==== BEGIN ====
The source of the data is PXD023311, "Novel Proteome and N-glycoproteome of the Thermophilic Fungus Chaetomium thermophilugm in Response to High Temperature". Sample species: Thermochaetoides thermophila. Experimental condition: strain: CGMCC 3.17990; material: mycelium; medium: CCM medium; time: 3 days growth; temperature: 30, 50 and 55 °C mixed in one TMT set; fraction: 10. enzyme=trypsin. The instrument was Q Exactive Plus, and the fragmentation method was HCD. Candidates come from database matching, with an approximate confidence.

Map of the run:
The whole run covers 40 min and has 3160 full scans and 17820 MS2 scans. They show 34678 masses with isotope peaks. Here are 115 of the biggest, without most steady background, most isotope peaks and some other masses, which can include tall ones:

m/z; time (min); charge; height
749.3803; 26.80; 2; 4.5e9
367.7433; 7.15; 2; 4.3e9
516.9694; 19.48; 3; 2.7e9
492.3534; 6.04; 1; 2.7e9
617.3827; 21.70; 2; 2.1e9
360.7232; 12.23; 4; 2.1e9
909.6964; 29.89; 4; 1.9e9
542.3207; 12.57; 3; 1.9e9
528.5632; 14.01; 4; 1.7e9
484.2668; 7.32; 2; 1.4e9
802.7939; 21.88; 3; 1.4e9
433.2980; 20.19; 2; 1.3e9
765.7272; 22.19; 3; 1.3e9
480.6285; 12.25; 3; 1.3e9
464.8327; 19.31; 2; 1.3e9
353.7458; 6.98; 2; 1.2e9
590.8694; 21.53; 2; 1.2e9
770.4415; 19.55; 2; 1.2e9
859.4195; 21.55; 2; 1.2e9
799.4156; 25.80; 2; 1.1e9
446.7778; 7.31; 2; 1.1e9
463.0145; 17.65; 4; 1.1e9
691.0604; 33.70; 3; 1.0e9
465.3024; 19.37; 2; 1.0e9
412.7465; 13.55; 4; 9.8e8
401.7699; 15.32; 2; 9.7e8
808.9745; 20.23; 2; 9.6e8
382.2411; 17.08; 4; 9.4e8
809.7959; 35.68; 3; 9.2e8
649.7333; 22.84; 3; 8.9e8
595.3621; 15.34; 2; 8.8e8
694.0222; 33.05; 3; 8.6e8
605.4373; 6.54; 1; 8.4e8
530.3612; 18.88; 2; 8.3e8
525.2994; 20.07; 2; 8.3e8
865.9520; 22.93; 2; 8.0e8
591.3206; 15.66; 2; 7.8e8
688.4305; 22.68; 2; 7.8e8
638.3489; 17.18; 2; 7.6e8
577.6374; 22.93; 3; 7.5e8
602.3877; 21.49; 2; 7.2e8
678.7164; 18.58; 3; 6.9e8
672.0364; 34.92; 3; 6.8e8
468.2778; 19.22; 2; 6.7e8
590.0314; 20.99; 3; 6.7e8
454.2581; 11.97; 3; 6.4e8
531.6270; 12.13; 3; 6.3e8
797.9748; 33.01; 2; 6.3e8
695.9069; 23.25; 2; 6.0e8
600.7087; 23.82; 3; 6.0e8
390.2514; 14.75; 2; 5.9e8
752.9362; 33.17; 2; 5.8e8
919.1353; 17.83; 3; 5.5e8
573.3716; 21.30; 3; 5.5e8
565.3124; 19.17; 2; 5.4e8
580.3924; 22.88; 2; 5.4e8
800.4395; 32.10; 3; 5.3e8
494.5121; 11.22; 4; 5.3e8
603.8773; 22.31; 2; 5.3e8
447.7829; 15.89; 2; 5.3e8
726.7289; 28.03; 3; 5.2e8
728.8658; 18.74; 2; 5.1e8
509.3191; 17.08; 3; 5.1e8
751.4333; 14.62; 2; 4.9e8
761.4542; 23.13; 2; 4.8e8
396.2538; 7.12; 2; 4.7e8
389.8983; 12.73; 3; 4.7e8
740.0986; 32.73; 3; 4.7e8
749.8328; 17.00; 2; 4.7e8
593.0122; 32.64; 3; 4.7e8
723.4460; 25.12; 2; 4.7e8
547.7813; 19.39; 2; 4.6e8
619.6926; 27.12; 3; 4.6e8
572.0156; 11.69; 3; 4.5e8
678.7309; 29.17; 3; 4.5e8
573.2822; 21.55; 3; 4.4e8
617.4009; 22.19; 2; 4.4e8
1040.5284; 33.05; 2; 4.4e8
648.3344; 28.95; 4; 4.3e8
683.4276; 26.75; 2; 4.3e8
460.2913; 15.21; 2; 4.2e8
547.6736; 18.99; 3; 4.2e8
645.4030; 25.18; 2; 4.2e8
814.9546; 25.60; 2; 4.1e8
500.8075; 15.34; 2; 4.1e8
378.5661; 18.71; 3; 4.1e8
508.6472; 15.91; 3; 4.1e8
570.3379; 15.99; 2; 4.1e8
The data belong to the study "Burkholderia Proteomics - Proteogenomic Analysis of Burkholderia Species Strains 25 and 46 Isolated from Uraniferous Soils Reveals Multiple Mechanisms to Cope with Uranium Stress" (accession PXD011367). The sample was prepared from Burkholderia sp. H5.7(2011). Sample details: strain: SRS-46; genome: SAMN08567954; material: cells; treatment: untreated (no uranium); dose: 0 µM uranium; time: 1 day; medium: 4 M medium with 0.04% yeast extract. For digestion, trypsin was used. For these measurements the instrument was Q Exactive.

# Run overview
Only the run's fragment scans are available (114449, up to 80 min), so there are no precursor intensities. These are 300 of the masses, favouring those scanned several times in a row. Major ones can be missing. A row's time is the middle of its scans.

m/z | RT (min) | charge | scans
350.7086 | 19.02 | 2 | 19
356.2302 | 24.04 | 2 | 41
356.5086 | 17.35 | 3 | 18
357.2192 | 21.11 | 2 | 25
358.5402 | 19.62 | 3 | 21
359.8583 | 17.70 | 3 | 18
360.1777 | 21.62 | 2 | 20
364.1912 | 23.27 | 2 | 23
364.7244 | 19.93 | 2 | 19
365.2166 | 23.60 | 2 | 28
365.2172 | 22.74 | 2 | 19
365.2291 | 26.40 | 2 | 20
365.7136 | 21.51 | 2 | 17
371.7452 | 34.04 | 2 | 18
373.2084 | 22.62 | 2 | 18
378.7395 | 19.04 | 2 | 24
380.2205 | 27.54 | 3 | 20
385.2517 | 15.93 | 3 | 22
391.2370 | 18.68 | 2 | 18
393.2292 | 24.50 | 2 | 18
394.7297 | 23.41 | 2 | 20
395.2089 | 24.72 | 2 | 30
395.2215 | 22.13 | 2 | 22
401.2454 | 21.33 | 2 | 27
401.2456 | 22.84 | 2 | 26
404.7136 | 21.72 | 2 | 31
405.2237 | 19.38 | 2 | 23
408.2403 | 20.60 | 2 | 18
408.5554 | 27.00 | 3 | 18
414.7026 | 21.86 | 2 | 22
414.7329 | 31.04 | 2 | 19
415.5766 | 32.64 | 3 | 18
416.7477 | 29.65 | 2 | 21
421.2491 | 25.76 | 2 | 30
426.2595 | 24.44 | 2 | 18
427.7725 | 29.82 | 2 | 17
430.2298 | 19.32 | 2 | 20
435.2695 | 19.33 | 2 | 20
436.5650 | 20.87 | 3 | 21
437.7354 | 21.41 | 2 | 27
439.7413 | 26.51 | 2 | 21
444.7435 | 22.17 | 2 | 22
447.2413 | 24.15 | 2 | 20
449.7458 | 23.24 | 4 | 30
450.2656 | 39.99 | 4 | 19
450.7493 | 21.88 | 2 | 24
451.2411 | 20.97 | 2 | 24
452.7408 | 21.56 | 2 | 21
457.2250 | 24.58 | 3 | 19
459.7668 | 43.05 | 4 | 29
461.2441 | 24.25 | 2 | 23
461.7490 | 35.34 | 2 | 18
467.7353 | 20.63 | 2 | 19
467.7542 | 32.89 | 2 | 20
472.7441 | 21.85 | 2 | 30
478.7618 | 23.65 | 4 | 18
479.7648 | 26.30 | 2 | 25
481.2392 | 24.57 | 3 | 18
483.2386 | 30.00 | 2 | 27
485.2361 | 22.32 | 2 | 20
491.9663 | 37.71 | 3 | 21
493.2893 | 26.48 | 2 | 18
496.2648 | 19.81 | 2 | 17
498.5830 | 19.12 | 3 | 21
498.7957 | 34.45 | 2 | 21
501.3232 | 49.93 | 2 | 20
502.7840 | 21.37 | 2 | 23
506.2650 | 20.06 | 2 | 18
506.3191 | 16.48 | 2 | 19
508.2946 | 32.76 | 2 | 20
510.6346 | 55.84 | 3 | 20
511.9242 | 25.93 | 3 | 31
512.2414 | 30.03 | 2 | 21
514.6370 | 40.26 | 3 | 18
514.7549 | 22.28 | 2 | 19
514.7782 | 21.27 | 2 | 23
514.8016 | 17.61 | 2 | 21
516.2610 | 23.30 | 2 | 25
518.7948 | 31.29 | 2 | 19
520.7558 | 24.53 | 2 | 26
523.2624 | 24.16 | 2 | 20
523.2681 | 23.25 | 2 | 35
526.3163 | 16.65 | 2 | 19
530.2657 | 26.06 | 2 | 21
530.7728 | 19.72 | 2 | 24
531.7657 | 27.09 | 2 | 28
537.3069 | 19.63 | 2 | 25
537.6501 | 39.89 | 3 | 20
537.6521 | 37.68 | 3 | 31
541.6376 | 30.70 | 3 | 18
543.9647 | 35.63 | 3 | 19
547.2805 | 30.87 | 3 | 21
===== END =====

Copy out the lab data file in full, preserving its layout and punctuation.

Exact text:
The source of the data is PXD023311, "Novel Proteome and N-glycoproteome of the Thermophilic Fungus Chaetomium thermophilugm in Response to High Temperature". Sample species: Thermochaetoides thermophila. Experimental condition: strain: CGMCC 3.17990; material: mycelium; medium: CCM medium; time: 3 days growth; temperature: 30, 50 and 55 °C mixed in one TMT set; fraction: 10. enzyme=trypsin. The instrument was Q Exactive Plus, and the fragmentation method was HCD. Candidates come from database matching, with an approximate confidence.

Map of the run:
The whole run covers 40 min and has 3160 full scans and 17820 MS2 scans. They show 34678 masses with isotope peaks. Here are 115 of the biggest, without most steady background, most isotope peaks and some other masses, which can include tall ones:

m/z; time (min); charge; height
749.3803; 26.80; 2; 4.5e9
367.7433; 7.15; 2; 4.3e9
516.9694; 19.48; 3; 2.7e9
492.3534; 6.04; 1; 2.7e9
617.3827; 21.70; 2; 2.1e9
360.7232; 12.23; 4; 2.1e9
909.6964; 29.89; 4; 1.9e9
542.3207; 12.57; 3; 1.9e9
528.5632; 14.01; 4; 1.7e9
484.2668; 7.32; 2; 1.4e9
802.7939; 21.88; 3; 1.4e9
433.2980; 20.19; 2; 1.3e9
765.7272; 22.19; 3; 1.3e9
480.6285; 12.25; 3; 1.3e9
464.8327; 19.31; 2; 1.3e9
353.7458; 6.98; 2; 1.2e9
590.8694; 21.53; 2; 1.2e9
770.4415; 19.55; 2; 1.2e9
859.4195; 21.55; 2; 1.2e9
799.4156; 25.80; 2; 1.1e9
446.7778; 7.31; 2; 1.1e9
463.0145; 17.65; 4; 1.1e9
691.0604; 33.70; 3; 1.0e9
465.3024; 19.37; 2; 1.0e9
412.7465; 13.55; 4; 9.8e8
401.7699; 15.32; 2; 9.7e8
808.9745; 20.23; 2; 9.6e8
382.2411; 17.08; 4; 9.4e8
809.7959; 35.68; 3; 9.2e8
649.7333; 22.84; 3; 8.9e8
595.3621; 15.34; 2; 8.8e8
694.0222; 33.05; 3; 8.6e8
605.4373; 6.54; 1; 8.4e8
530.3612; 18.88; 2; 8.3e8
525.2994; 20.07; 2; 8.3e8
865.9520; 22.93; 2; 8.0e8
591.3206; 15.66; 2; 7.8e8
688.4305; 22.68; 2; 7.8e8
638.3489; 17.18; 2; 7.6e8
577.6374; 22.93; 3; 7.5e8
602.3877; 21.49; 2; 7.2e8
678.7164; 18.58; 3; 6.9e8
672.0364; 34.92; 3; 6.8e8
468.2778; 19.22; 2; 6.7e8
590.0314; 20.99; 3; 6.7e8
454.2581; 11.97; 3; 6.4e8
531.6270; 12.13; 3; 6.3e8
797.9748; 33.01; 2; 6.3e8
695.9069; 23.25; 2; 6.0e8
600.7087; 23.82; 3; 6.0e8
390.2514; 14.75; 2; 5.9e8
752.9362; 33.17; 2; 5.8e8
919.1353; 17.83; 3; 5.5e8
573.3716; 21.30; 3; 5.5e8
565.3124; 19.17; 2; 5.4e8
580.3924; 22.88; 2; 5.4e8
800.4395; 32.10; 3; 5.3e8
494.5121; 11.22; 4; 5.3e8
603.8773; 22.31; 2; 5.3e8
447.7829; 15.89; 2; 5.3e8
726.7289; 28.03; 3; 5.2e8
728.8658; 18.74; 2; 5.1e8
509.3191; 17.08; 3; 5.1e8
751.4333; 14.62; 2; 4.9e8
761.4542; 23.13; 2; 4.8e8
396.2538; 7.12; 2; 4.7e8
389.8983; 12.73; 3; 4.7e8
740.0986; 32.73; 3; 4.7e8
749.8328; 17.00; 2; 4.7e8
593.0122; 32.64; 3; 4.7e8
723.4460; 25.12; 2; 4.7e8
547.7813; 19.39; 2; 4.6e8
619.6926; 27.12; 3; 4.6e8
572.0156; 11.69; 3; 4.5e8
678.7309; 29.17; 3; 4.5e8
573.2822; 21.55; 3; 4.4e8
617.4009; 22.19; 2; 4.4e8
1040.5284; 33.05; 2; 4.4e8
648.3344; 28.95; 4; 4.3e8
683.4276; 26.75; 2; 4.3e8
460.2913; 15.21; 2; 4.2e8
547.6736; 18.99; 3; 4.2e8
645.4030; 25.18; 2; 4.2e8
814.9546; 25.60; 2; 4.1e8
500.8075; 15.34; 2; 4.1e8
378.5661; 18.71; 3; 4.1e8
508.6472; 15.91; 3; 4.1e8
570.3379; 15.99; 2; 4.1e8
The data belong to the study "Burkholderia Proteomics - Proteogenomic Analysis of Burkholderia Species Strains 25 and 46 Isolated from Uraniferous Soils Reveals Multiple Mechanisms to Cope with Uranium Stress" (accession PXD011367). The sample was prepared from Burkholderia sp. H5.7(2011). Sample details: strain: SRS-46; genome: SAMN08567954; material: cells; treatment: untreated (no uranium); dose: 0 µM uranium; time: 1 day; medium: 4 M medium with 0.04% yeast extract. For digestion, trypsin was used. For these measurements the instrument was Q Exactive.

# Run overview
Only the run's fragment scans are available (114449, up to 80 min), so there are no precursor intensities. These are 300 of the masses, favouring those scanned several times in a row. Major ones can be missing. A row's time is the middle of its scans.

m/z | RT (min) | charge | scans
350.7086 | 19.02 | 2 | 19
356.2302 | 24.04 | 2 | 41
356.5086 | 17.35 | 3 | 18
357.2192 | 21.11 | 2 | 25
358.5402 | 19.62 | 3 | 21
359.8583 | 17.70 | 3 | 18
360.1777 | 21.62 | 2 | 20
364.1912 | 23.27 | 2 | 23
364.7244 | 19.93 | 2 | 19
365.2166 | 23.60 | 2 | 28
365.2172 | 22.74 | 2 | 19
365.2291 | 26.40 | 2 | 20
365.7136 | 21.51 | 2 | 17
371.7452 | 34.04 | 2 | 18
373.2084 | 22.62 | 2 | 18
378.7395 | 19.04 | 2 | 24
380.2205 | 27.54 | 3 | 20
385.2517 | 15.93 | 3 | 22
391.2370 | 18.68 | 2 | 18
393.2292 | 24.50 | 2 | 18
394.7297 | 23.41 | 2 | 20
395.2089 | 24.72 | 2 | 30
395.2215 | 22.13 | 2 | 22
401.2454 | 21.33 | 2 | 27
401.2456 | 22.84 | 2 | 26
404.7136 | 21.72 | 2 | 31
405.2237 | 19.38 | 2 | 23
408.2403 | 20.60 | 2 | 18
408.5554 | 27.00 | 3 | 18
414.7026 | 21.86 | 2 | 22
414.7329 | 31.04 | 2 | 19
415.5766 | 32.64 | 3 | 18
416.7477 | 29.65 | 2 | 21
421.2491 | 25.76 | 2 | 30
426.2595 | 24.44 | 2 | 18
427.7725 | 29.82 | 2 | 17
430.2298 | 19.32 | 2 | 20
435.2695 | 19.33 | 2 | 20
436.5650 | 20.87 | 3 | 21
437.7354 | 21.41 | 2 | 27
439.7413 | 26.51 | 2 | 21
444.7435 | 22.17 | 2 | 22
447.2413 | 24.15 | 2 | 20
449.7458 | 23.24 | 4 | 30
450.2656 | 39.99 | 4 | 19
450.7493 | 21.88 | 2 | 24
451.2411 | 20.97 | 2 | 24
452.7408 | 21.56 | 2 | 21
457.2250 | 24.58 | 3 | 19
459.7668 | 43.05 | 4 | 29
461.2441 | 24.25 | 2 | 23
461.7490 | 35.34 | 2 | 18
467.7353 | 20.63 | 2 | 19
467.7542 | 32.89 | 2 | 20
472.7441 | 21.85 | 2 | 30
478.7618 | 23.65 | 4 | 18
479.7648 | 26.30 | 2 | 25
481.2392 | 24.57 | 3 | 18
483.2386 | 30.00 | 2 | 27
485.2361 | 22.32 | 2 | 20
491.9663 | 37.71 | 3 | 21
493.2893 | 26.48 | 2 | 18
496.2648 | 19.81 | 2 | 17
498.5830 | 19.12 | 3 | 21
498.7957 | 34.45 | 2 | 21
501.3232 | 49.93 | 2 | 20
502.7840 | 21.37 | 2 | 23
506.2650 | 20.06 | 2 | 18
506.3191 | 16.48 | 2 | 19
508.2946 | 32.76 | 2 | 20
510.6346 | 55.84 | 3 | 20
511.9242 | 25.93 | 3 | 31
512.2414 | 30.03 | 2 | 21
514.6370 | 40.26 | 3 | 18
514.7549 | 22.28 | 2 | 19
514.7782 | 21.27 | 2 | 23
514.8016 | 17.61 | 2 | 21
516.2610 | 23.30 | 2 | 25
518.7948 | 31.29 | 2 | 19
520.7558 | 24.53 | 2 | 26
523.2624 | 24.16 | 2 | 20
523.2681 | 23.25 | 2 | 35
526.3163 | 16.65 | 2 | 19
530.2657 | 26.06 | 2 | 21
530.7728 | 19.72 | 2 | 24
531.7657 | 27.09 | 2 | 28
537.3069 | 19.63 | 2 | 25
537.6501 | 39.89 | 3 | 20
537.6521 | 37.68 | 3 | 31
541.6376 | 30.70 | 3 | 18
543.9647 | 35.63 | 3 | 19
547.2805 | 30.87 | 3 | 21